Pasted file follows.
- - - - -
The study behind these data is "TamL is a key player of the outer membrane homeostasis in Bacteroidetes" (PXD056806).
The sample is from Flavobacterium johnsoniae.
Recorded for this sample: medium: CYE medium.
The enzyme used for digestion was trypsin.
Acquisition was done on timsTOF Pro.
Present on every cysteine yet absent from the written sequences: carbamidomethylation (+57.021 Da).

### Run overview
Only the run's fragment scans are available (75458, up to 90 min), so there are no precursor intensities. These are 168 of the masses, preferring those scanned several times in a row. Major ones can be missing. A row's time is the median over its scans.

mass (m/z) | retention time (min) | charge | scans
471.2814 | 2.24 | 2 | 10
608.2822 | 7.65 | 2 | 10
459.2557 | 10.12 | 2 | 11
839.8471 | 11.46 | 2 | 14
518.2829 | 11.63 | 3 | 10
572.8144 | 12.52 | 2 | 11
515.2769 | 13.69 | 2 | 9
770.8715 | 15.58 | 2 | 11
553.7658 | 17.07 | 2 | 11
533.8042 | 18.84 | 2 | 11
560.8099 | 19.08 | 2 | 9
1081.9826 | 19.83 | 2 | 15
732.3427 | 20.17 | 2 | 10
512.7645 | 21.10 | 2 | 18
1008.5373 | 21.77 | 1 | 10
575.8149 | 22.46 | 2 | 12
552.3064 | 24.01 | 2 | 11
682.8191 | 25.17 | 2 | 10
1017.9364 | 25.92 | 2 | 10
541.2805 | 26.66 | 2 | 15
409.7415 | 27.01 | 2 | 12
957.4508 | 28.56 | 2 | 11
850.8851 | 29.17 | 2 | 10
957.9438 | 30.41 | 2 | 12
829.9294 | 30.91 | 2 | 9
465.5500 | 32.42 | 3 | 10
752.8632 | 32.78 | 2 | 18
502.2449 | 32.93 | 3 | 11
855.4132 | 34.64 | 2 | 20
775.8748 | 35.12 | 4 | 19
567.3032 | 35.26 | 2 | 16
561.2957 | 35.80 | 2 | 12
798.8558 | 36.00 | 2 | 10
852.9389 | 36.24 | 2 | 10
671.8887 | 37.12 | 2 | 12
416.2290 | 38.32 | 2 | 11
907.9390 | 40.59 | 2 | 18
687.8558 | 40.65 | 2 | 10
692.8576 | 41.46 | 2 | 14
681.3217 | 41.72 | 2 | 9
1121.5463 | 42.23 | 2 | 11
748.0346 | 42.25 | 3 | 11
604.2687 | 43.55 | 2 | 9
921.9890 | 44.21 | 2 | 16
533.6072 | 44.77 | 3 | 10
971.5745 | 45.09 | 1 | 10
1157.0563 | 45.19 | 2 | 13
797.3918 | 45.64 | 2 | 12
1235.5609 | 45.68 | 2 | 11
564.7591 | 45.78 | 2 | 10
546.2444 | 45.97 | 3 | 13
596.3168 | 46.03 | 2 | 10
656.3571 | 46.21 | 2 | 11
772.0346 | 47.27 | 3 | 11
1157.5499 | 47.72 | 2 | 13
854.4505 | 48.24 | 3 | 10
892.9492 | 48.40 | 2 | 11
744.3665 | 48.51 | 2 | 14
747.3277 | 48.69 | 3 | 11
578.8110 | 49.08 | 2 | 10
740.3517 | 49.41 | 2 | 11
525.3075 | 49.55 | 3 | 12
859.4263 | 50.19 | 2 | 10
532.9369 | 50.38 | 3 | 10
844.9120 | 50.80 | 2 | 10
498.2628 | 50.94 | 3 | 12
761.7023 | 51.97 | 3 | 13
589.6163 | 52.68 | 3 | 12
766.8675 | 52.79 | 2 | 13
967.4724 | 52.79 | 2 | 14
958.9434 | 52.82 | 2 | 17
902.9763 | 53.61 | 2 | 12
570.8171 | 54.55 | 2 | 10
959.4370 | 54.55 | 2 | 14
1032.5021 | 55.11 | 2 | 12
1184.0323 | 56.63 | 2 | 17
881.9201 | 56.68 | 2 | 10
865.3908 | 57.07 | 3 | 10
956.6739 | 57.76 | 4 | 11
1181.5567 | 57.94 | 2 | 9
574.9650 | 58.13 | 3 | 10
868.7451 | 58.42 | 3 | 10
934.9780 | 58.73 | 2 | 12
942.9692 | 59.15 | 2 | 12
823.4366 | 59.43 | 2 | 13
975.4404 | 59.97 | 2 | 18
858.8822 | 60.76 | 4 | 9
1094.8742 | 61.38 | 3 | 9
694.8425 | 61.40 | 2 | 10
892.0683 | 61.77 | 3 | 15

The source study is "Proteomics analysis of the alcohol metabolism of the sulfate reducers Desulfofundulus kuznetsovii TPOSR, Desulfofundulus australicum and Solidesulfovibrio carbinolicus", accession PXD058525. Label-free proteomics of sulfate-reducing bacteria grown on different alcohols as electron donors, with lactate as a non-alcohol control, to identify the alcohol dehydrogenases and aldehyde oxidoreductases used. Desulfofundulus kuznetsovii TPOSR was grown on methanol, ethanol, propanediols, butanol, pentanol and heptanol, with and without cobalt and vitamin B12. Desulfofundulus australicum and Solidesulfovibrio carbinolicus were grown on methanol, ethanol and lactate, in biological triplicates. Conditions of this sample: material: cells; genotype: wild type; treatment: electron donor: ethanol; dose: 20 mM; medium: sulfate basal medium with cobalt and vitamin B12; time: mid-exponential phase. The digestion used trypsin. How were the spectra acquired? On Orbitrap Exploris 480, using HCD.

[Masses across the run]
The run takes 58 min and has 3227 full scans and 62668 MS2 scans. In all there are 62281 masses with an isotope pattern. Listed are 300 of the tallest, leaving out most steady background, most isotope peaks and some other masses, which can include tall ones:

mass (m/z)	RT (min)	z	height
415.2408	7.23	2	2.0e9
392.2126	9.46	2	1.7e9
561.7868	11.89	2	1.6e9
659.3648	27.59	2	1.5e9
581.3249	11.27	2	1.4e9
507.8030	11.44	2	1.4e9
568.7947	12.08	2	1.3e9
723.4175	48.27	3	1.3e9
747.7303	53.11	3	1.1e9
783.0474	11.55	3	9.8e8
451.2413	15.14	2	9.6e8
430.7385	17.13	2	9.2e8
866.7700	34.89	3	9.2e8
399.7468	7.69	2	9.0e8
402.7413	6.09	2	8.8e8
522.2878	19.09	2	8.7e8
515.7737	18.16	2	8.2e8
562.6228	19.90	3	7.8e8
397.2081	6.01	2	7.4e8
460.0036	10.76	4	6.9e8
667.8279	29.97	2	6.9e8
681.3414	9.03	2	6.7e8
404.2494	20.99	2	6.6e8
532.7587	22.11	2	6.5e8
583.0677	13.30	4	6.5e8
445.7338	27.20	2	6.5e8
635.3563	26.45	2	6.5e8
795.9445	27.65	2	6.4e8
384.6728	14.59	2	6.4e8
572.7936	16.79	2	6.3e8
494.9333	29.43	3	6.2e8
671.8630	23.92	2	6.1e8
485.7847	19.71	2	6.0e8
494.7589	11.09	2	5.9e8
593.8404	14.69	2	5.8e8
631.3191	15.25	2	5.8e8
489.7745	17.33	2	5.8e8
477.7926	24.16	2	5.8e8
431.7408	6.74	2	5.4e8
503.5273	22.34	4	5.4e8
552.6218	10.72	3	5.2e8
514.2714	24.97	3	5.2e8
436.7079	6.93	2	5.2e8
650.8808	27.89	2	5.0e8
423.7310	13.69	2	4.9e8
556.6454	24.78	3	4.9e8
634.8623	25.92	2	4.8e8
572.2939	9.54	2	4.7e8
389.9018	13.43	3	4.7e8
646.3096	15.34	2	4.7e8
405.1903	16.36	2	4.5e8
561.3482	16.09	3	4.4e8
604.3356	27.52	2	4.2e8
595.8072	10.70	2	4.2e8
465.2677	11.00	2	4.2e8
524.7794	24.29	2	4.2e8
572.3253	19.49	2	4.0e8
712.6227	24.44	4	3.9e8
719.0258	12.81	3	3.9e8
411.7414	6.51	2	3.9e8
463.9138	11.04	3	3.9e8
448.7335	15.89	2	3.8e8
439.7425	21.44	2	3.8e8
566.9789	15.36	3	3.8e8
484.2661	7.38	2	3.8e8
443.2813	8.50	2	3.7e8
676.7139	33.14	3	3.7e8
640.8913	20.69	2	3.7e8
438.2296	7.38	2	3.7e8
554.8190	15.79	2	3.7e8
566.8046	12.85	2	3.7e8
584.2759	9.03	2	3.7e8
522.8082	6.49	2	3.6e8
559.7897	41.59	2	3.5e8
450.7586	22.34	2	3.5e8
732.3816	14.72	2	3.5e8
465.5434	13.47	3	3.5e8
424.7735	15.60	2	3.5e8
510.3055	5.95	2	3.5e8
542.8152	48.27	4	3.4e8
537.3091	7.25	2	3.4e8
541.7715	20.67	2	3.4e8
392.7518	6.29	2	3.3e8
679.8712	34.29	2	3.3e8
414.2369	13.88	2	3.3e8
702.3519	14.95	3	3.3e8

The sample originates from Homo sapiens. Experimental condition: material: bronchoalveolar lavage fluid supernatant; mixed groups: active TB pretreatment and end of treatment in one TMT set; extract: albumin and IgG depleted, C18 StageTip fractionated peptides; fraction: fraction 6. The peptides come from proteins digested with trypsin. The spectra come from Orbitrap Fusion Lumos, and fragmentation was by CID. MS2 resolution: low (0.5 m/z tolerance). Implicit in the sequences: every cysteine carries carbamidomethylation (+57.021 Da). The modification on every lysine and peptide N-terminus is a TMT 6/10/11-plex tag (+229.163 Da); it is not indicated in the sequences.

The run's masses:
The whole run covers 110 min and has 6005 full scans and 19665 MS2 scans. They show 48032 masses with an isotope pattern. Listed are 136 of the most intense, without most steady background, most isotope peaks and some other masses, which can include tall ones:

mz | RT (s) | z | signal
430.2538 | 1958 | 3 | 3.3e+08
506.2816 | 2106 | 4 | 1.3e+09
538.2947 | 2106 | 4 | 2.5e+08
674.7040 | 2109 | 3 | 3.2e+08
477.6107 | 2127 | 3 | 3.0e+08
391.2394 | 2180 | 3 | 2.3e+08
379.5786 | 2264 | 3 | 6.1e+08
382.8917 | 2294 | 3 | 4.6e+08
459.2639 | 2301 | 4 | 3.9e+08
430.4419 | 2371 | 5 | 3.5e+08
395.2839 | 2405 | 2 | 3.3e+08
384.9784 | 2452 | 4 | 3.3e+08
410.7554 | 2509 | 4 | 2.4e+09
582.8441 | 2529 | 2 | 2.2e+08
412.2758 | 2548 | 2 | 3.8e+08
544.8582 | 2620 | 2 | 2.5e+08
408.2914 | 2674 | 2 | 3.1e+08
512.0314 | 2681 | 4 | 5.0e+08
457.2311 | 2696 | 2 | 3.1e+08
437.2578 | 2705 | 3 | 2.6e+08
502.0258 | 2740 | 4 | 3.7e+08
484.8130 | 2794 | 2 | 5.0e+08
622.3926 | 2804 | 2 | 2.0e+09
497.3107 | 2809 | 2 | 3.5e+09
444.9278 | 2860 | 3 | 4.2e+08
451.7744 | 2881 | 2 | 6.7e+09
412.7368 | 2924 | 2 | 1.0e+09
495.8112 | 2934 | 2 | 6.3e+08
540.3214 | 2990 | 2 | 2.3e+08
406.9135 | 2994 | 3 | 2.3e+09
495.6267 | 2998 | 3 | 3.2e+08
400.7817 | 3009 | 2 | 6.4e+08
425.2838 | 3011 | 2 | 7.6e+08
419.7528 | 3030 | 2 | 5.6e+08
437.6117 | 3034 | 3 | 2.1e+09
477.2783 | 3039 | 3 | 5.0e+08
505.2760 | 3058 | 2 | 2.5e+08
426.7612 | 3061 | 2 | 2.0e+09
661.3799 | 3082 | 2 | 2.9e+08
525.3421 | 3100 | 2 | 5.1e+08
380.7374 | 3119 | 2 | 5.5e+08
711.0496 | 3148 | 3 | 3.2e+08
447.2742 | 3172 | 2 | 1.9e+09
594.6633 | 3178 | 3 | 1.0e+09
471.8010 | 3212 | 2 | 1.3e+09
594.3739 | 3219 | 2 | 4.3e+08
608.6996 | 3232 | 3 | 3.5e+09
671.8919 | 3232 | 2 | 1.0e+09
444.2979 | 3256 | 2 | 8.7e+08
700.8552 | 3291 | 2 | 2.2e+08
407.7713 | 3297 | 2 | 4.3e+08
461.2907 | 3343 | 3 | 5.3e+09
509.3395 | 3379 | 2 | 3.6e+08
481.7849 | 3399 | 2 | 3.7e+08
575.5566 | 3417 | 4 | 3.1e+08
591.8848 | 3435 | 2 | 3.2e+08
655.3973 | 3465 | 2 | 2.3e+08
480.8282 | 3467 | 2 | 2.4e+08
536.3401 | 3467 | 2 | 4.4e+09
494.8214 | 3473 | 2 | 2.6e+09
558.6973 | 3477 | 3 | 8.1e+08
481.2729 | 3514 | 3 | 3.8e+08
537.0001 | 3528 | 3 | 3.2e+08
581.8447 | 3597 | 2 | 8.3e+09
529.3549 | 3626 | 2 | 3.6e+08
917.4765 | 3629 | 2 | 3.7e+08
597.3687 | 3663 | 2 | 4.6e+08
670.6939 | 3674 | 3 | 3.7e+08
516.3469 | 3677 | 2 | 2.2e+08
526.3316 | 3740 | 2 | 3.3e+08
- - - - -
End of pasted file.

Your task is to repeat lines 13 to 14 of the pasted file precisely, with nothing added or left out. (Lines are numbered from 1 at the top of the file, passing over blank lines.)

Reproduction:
839.8471 | 11.46 | 2 | 14
518.2829 | 11.63 | 3 | 10